Petitioner argues two propositions of law, allegedly supported by cited cases, (1) a confirmed judicial sale may be set aside for gross inadequacy of price and (2) inadequacy of price accompanied with other circumstances having a tendency to cause such inadequacy will justify setting aside a confirmed judicial sale. It is evident that the only difference in the two propositions is that by the second he couples inadequacy of price "with other circumstances." The other circumstances refer to the contention that the sale was inadequately advertised, which resulted in a paucity of bidders. The same cases are cited by petitioner in support of both propositions: In re Jewett & Sowers Oil Co., 7 Cir., 86 F.2d 497, 498; Slocum v. Edwards, 2 Cir., 168 F.2d 627, 630; Webster v. Barnes Banking Co., 10 Cir., 113 F.2d 1003, 1005, and Graffam v. Burgess, 117 U.S. 180, 191-192, 6 S. Ct. 686, 29 L. Ed. 839. In our view, neither these cases nor any other of which we are aware supports the proposition that a confirmed sale will be set aside for gross inadequacy alone or for gross inadequacy coupled with any other circumstance absent fraud or mistake. In fact, petitioner's counsel in argument to the District Court on his objections to the master's report stated, "This is a very serious issue. I have not been able to find a case on it. I don't think there is a case on it, but I think it is a case which merits much thought and some pioneering." True, statements may be found in some of the cases, including those relied upon by petitioner, which, standing alone, apparently support his contention; however, it is axiomatic that statements in an opinion must be considered in the light of the issues under consideration in connection with the facts relevant thereto.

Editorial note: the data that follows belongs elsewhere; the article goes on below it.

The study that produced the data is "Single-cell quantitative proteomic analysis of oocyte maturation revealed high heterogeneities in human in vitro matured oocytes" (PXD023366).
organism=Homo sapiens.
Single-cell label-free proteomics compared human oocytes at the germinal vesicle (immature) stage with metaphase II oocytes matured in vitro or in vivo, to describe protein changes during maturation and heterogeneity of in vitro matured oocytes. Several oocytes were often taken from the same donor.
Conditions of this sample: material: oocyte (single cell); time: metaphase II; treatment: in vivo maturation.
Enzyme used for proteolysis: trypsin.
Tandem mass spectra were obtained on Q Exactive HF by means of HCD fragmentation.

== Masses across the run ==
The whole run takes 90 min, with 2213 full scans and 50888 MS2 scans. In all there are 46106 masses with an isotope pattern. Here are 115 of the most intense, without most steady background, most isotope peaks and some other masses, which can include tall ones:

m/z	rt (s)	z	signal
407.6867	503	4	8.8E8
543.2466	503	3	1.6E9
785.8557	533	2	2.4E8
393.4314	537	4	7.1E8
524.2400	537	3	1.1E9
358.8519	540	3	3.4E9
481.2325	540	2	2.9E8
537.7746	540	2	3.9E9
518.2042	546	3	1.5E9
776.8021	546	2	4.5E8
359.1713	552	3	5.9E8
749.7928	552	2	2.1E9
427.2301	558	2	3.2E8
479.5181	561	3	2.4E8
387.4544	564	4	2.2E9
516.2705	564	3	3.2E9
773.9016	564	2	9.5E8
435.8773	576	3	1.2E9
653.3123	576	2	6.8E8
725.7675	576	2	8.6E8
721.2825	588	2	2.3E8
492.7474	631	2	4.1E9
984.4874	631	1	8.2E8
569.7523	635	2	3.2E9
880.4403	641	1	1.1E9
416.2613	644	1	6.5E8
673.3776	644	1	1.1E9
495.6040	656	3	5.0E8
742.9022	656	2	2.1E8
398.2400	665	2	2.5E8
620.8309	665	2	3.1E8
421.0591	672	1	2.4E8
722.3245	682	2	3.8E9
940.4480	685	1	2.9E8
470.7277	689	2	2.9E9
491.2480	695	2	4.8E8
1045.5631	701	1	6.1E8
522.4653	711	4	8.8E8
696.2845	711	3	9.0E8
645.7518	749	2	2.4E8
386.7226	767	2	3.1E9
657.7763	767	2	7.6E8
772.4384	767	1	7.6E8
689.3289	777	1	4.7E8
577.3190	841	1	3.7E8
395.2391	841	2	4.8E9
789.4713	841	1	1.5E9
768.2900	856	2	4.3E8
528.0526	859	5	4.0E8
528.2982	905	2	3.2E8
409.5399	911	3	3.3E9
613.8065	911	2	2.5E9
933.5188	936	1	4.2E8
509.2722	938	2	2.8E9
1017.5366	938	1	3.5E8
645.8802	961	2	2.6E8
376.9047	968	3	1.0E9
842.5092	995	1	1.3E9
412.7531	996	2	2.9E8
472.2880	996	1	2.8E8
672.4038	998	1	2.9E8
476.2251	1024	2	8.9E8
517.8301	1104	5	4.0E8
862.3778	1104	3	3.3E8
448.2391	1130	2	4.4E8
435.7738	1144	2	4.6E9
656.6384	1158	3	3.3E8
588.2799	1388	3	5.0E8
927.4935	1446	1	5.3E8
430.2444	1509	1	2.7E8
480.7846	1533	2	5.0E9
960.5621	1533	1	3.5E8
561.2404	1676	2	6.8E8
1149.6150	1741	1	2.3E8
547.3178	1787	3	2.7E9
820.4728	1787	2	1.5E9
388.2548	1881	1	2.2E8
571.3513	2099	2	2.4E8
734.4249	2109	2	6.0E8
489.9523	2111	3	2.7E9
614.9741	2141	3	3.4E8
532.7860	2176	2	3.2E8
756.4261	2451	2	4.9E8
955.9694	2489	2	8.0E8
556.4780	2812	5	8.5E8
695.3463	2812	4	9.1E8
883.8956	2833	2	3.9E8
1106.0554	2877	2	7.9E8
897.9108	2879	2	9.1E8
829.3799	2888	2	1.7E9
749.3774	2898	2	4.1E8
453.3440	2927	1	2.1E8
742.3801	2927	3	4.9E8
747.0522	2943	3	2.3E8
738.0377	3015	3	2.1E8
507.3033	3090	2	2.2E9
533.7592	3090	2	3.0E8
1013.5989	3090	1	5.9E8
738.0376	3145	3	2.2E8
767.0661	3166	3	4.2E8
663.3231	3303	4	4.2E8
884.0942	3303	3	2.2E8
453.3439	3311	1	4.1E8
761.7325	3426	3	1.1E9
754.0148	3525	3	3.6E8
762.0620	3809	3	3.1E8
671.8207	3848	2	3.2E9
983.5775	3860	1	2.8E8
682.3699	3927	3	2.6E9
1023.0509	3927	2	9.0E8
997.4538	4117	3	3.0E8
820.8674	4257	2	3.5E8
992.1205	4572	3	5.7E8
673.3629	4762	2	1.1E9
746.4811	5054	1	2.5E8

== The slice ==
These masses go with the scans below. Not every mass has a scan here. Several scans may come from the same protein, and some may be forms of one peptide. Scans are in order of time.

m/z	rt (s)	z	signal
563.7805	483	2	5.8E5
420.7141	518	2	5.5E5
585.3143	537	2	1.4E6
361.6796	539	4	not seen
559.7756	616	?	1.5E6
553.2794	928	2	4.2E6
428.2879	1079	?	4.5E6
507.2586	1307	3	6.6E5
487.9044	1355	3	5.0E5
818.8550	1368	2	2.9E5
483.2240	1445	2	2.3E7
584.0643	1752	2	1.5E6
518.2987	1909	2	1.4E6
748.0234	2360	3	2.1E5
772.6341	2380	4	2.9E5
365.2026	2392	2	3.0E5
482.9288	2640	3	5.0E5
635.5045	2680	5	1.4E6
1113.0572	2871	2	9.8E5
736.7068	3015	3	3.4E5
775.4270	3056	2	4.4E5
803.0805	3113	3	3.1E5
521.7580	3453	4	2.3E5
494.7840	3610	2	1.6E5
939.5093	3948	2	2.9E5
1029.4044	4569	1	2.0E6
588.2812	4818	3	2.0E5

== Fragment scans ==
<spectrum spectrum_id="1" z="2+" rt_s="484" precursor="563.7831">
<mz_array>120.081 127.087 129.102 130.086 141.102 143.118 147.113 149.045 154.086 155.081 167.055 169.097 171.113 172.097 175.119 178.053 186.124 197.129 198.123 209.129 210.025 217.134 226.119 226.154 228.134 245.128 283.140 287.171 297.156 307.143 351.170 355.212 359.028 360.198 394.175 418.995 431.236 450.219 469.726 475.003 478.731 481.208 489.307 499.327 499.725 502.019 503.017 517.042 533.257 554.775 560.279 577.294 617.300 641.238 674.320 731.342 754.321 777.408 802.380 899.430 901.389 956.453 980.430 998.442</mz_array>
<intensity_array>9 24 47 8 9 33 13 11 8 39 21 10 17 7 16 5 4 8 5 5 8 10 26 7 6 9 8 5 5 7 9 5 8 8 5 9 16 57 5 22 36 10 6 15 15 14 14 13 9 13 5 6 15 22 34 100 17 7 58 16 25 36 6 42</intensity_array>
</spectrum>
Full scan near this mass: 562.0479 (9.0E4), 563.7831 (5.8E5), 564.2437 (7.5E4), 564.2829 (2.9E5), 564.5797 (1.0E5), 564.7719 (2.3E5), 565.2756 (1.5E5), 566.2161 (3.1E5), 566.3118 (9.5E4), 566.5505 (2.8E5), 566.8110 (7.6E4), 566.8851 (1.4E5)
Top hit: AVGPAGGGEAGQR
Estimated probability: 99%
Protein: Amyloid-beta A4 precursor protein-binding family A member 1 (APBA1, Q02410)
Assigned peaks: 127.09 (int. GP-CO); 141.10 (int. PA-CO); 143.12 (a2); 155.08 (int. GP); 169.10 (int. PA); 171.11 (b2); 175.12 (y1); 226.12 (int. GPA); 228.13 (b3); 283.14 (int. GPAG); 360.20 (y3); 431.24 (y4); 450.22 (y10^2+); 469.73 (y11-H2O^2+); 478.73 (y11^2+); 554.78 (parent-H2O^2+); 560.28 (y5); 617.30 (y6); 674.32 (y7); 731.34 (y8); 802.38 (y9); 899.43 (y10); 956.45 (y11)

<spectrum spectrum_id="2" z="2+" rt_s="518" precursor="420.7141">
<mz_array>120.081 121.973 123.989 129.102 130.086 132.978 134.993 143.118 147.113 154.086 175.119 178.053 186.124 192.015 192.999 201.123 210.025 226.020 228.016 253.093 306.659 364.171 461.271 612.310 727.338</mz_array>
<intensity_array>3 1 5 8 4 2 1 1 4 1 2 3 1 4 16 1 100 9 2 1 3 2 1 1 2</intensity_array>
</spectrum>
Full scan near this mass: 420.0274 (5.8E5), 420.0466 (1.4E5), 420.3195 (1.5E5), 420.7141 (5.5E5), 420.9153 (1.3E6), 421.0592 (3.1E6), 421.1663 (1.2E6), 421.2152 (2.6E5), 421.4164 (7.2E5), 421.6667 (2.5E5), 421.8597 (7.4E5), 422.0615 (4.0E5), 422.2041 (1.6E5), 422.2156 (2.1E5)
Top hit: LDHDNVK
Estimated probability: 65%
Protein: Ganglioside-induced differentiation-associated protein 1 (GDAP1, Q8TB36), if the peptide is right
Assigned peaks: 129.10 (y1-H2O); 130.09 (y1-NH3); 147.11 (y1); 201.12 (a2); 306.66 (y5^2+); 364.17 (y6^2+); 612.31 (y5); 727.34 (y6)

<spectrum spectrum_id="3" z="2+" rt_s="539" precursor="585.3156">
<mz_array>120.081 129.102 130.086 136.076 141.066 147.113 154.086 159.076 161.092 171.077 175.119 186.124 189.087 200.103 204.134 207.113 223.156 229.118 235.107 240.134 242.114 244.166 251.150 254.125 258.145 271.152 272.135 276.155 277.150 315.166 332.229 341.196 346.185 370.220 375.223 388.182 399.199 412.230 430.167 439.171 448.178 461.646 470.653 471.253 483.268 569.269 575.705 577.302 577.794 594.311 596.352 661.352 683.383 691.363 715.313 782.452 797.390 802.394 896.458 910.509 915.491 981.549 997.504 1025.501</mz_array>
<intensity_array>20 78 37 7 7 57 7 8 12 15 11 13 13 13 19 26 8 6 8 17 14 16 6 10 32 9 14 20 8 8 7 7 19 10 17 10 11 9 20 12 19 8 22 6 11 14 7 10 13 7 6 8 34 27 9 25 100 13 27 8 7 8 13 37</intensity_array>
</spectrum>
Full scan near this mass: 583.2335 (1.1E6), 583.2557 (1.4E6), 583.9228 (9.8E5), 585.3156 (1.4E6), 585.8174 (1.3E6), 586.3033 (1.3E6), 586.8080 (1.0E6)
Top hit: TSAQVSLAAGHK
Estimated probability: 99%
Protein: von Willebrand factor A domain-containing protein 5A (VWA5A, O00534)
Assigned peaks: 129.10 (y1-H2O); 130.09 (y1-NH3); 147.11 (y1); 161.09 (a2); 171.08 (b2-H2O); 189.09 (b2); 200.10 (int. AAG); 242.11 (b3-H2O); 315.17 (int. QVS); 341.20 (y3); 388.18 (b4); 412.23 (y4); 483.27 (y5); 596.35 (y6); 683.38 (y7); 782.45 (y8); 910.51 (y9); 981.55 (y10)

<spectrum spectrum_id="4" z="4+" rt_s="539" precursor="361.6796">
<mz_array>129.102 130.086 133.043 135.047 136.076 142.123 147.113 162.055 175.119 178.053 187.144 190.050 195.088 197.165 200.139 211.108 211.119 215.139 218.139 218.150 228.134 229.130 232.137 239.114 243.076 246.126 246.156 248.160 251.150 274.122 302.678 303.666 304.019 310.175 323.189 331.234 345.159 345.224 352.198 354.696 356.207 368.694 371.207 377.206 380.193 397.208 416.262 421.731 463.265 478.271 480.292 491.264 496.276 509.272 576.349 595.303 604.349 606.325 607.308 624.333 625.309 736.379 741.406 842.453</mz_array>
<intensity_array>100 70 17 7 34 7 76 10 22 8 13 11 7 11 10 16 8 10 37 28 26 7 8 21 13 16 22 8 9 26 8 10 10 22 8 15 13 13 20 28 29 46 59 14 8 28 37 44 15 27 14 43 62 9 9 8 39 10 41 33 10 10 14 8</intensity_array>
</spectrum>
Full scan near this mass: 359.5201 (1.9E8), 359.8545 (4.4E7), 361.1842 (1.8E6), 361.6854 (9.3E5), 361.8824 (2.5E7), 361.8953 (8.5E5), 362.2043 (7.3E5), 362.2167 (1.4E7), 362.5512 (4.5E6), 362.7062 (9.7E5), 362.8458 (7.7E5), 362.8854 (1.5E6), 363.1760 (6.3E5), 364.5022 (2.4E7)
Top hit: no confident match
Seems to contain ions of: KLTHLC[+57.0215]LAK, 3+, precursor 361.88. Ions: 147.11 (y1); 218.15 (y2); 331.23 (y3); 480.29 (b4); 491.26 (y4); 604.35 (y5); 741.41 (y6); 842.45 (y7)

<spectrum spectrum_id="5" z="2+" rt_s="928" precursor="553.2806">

Now, a brief comment regarding the cases relied upon by petitioner, as above cited. In the Jewett case this court affirmed a decree of the District Court which set aside a confirmed sale but it clearly appeared that the trustee had conveyed by mistake a vastly larger interest than had been offered for sale, and consequently the purchaser received an interest greater than his bid was intended to include. After pointing out this mistake we stated, 86 F.2d at page 498, "The disproportion between the sale price and the value of the contract sold * * * shocks the conscience of the court," and we cited cases to the effect that "'A sale will not be set aside for mere inadequacy of price unless that inadequacy be so gross as to shock the conscience, or unless there be additional circumstances against its fairness.'" As noted, however, these statements were made in a setting where admittedly a mistake had been made in what was intended to be sold as well as what the purchaser intended to acquire.

A similar situation existed in the Slocum case where an order confirming a sale was vacated.The court notes, 168 F.2d at page 630, "The question then concerns the situation where an order as entered did not express the sale intended by the parties." The court cites In re Burr Mfg. & Supply Co., 2 Cir., 217 F. 16, 21, in support of the statement that "inadequacy of price so great as to shock the conscience of the court was ground for vacating a sale already confirmed." The Burr case, however, is of no benefit to petitioner. There, the District Court confirmed a judicial sale, set it aside and ordered the property resold to a substantially higher bidder. The Court of Appeals reversed, holding that it was error to set aside the order of confirmation. The court stated, at page 21: "Before confirmation, if the inadequacy of the price be great, slight circumstances of unfairness on the part of the party benefited will be sufficient to prevent confirmation, and will justify the opening of the sale for further bids. * * * But the case is different after the sale has been confirmed, and the court below seems to have lost sight of ...